“A person’s a person no matter how small!”
As we close in on Dr. Seuss’ 109th birthday celebration, I’m reminded of how poignant, and how true, the words of Theodor Seuss Geisel’s stories are at every age. Thanks to an opportunity to read to the fifth grade class of Mrs. Beth Holcomb today, I revisited the strange, rhyming world of Horton Hears A Who. Delightfully entertaining and wonderfully clever, Seuss’ story about an elephant who discovers a city atop a clover does more than entertain; it inspires.
Whether you’ve read the book or seen the Jim Carrey adaptation, you know that this city of Whos, or Whoville, is threatened by drowning, fire, and cooking, and just about anything that could be minuscule to an elephant. But Horton is a noble elephant, and he battles back against the kangaroo who thinks that the clover on which Whoville rests can’t be home to anything important and that Horton must be crazy to claim he hears voices. Horton puts himself on the line to defend Whoville, and the Whos must find a way to make themselves heard. No matter what the Whos do or how small they are, their voices all matter in their efforts to be heard by those who hold their clover’s fate in their hands.
All of this raises several issues:
1- Just because someone can’t hear the truth doesn’t mean it’s not there. Just because one person doesn’t believe or lacks the desire to change, doesn’t mean that truth isn’t available for those who seek it. But when one person stands up for what they know is true, a whole community can be changed by their courage and bravery.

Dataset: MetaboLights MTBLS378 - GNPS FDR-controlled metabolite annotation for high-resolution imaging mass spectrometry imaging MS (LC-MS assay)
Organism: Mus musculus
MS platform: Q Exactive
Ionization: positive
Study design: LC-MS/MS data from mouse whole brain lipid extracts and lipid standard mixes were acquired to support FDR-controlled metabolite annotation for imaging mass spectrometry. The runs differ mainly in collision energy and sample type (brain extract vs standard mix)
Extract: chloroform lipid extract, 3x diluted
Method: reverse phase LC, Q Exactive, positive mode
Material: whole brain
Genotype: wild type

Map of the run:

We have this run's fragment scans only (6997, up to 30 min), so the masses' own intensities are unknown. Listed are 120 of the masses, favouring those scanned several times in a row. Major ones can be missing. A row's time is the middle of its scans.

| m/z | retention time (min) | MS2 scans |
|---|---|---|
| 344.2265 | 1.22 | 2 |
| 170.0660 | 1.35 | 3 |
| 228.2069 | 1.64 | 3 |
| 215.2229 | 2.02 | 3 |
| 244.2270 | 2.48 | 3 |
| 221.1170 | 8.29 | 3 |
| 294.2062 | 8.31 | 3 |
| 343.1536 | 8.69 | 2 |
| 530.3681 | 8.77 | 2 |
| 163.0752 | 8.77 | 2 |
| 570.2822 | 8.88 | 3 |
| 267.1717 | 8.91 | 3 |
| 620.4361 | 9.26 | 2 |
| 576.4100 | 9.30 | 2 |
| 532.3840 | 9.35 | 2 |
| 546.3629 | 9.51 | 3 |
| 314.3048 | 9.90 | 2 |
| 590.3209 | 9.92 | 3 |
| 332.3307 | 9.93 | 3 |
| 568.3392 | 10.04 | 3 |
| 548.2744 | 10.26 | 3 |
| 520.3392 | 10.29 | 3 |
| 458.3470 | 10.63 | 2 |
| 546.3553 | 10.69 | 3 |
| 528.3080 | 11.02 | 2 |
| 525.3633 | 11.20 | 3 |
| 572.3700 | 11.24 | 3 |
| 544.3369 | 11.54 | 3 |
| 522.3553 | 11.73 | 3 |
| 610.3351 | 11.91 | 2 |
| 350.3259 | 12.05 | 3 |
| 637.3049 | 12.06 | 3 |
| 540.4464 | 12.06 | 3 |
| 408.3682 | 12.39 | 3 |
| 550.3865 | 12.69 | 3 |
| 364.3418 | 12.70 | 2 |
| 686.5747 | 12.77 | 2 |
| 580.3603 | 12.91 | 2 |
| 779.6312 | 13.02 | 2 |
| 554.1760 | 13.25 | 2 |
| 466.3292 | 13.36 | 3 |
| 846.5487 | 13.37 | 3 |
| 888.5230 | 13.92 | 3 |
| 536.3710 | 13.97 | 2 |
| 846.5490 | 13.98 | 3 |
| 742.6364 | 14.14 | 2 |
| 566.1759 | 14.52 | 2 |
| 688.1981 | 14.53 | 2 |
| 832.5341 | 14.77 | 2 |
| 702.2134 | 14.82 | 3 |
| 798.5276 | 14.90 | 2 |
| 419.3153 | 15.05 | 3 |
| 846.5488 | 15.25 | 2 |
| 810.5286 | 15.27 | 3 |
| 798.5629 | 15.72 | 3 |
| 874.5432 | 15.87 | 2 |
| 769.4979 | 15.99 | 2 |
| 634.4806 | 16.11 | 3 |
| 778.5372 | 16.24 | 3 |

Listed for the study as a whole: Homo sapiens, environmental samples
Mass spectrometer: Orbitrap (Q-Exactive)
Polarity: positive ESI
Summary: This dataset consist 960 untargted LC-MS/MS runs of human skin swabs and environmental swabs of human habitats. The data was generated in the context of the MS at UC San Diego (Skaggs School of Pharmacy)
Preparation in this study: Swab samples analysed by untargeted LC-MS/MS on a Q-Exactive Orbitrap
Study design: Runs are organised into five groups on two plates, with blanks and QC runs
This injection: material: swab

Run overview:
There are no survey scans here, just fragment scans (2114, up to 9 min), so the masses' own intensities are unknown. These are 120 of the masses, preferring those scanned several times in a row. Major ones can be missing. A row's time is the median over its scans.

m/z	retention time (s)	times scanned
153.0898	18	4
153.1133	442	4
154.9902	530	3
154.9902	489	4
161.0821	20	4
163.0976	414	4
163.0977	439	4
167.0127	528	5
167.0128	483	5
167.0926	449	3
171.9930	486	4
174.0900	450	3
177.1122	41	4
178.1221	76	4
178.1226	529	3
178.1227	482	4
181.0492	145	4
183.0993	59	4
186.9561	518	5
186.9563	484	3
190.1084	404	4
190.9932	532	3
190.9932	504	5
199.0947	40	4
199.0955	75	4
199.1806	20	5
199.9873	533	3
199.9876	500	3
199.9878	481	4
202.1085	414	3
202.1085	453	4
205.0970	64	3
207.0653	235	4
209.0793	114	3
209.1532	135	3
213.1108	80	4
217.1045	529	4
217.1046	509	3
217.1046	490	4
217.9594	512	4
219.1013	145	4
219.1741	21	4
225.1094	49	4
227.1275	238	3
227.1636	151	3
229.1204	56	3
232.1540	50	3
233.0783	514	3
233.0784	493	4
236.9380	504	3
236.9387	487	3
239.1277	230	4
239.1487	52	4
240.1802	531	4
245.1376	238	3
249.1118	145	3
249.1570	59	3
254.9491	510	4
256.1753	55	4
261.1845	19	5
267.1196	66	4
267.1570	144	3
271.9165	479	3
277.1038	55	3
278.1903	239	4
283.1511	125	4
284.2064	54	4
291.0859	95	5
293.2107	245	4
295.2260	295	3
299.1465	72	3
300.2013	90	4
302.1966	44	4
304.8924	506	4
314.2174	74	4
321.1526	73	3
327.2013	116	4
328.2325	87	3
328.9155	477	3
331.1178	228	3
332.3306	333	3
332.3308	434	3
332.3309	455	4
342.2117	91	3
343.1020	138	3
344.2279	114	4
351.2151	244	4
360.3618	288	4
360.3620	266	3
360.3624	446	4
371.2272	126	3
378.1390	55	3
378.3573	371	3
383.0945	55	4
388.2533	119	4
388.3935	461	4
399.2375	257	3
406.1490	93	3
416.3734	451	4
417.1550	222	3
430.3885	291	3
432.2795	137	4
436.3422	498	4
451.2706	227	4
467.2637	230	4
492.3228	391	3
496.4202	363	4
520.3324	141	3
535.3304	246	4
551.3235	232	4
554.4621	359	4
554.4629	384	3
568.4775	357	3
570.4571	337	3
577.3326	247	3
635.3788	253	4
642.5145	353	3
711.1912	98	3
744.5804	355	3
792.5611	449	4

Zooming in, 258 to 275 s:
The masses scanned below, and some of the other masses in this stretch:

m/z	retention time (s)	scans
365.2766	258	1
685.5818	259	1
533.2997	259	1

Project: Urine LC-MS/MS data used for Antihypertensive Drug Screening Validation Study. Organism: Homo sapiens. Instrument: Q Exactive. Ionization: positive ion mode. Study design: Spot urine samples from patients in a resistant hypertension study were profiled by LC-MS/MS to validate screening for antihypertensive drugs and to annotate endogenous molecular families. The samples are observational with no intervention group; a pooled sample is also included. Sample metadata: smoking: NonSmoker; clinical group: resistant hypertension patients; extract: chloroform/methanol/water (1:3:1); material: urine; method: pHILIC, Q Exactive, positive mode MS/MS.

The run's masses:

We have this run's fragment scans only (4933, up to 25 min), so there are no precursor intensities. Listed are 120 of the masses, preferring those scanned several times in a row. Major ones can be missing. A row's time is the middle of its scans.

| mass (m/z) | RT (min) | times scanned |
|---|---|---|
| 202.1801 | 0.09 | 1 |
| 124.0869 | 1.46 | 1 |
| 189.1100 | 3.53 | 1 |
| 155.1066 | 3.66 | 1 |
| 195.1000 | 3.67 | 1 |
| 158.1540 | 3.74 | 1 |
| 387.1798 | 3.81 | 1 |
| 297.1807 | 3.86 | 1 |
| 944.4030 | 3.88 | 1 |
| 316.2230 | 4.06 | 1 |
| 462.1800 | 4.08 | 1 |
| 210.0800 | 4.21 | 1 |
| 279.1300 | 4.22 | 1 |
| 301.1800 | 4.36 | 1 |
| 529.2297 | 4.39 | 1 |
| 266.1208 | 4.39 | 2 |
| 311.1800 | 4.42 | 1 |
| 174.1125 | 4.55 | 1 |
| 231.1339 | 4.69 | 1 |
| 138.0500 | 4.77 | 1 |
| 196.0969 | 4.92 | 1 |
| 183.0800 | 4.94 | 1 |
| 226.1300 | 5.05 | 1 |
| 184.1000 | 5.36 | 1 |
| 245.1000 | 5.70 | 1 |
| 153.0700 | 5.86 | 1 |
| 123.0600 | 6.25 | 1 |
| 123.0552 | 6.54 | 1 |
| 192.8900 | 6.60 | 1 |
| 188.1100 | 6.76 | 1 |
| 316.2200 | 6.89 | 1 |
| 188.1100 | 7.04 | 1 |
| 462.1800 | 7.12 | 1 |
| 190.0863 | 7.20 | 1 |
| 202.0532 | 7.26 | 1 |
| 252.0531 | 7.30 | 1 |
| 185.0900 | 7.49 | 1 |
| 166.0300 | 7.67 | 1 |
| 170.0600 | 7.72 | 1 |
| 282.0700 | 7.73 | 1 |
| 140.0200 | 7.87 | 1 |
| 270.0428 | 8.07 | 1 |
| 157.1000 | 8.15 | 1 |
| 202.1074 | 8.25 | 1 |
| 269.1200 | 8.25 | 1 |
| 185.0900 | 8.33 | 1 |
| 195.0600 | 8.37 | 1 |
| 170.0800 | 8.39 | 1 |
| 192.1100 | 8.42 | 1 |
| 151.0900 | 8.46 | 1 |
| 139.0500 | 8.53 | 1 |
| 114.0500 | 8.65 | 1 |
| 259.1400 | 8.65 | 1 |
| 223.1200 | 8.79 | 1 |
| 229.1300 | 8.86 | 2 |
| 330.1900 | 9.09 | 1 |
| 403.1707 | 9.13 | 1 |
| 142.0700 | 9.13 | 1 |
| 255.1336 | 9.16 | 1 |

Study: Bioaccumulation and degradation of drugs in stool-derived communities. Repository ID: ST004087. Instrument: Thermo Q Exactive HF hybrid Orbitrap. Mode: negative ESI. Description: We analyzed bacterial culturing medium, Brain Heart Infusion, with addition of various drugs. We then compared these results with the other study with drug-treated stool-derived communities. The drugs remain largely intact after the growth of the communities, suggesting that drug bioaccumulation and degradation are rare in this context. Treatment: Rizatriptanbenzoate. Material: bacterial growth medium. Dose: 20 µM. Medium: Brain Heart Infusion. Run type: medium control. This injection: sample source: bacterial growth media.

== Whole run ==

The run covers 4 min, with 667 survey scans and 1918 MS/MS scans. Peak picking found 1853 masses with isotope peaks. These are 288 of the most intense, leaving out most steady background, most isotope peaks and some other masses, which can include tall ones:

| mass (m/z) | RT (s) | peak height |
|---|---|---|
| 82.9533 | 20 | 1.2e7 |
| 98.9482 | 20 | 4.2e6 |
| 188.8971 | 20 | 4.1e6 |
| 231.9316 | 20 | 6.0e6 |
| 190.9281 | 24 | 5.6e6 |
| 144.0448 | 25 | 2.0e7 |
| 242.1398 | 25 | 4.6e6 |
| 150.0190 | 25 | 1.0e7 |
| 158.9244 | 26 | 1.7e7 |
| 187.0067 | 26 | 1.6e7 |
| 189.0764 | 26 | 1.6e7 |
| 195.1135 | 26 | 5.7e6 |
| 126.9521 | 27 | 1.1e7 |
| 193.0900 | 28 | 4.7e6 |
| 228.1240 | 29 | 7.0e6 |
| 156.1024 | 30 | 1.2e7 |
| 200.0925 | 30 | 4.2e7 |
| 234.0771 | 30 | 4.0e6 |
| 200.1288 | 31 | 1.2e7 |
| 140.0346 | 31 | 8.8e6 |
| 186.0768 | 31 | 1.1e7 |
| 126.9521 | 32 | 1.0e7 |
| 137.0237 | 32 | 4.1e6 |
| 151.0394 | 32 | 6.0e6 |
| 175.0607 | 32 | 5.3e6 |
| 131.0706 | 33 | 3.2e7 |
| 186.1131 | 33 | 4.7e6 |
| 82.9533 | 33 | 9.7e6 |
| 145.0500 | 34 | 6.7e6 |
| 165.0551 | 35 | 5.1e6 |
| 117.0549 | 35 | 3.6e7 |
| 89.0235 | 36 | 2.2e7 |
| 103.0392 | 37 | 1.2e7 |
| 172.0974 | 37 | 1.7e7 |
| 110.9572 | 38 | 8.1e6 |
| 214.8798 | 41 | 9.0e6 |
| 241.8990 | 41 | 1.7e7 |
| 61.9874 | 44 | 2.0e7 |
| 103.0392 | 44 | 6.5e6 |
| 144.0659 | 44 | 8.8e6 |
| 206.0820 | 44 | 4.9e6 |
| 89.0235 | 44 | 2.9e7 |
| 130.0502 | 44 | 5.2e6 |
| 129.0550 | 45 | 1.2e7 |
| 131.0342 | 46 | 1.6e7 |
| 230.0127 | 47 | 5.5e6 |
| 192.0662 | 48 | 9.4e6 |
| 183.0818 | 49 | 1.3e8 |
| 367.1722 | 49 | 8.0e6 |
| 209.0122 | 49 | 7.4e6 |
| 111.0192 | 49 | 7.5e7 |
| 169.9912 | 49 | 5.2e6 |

2-Some people’s value systems don’t account for things they can’t understand. For the kangaroo, the people on the clover are too small to be worth anything; for Horton, it doesn’t matter how small or different they are, they have value and deserve to be cared for by the community. When we recognize people’s importance just because they’re human, we can grow to understand our differences as things that make us special rather than things which tear us apart.
3- Insecure people bully those who they deem weaker. Horton Hears A Who is as much an anti-bullying vehicle as Bully (the movie) is. When Horton stands up to the kangaroo, he stands up to her for himself AND for Whoville. He redefines who is in control, teaches her a lesson, and changes the community of animals in the jungle of Nool. If everyone would speak up, step up, and make a stand, the world would be a better place.
4- No matter how small or insignificant a person seems, their voice matters. Without the slacker Who in the story, the kangaroos can’t hear the voice of the Whos. Martin Niemoller recounted how the Nazis came for different groups, how he didn’t speak up, and finally, how when the Nazis came for him, there was no one left to speak up. His voice mattered, and when he didn’t use it, it mattered then, too. Without the slacker Who, Whoville is an ingredient in Beezelnut Oil, but with him, the community survives. (The class today shared how they would use their voice if they had a message and the opportunity to tell the world– how illuminating to hear from tomorrow’s generation!)
I hope that you’ll find a Dr. Seuss story and celebrate it, with your child, some kids you know, or simply accept that there’s truth there we could all embrace. Reading the story is important; living it out is vital. Make a difference, embrace your inner Seuss!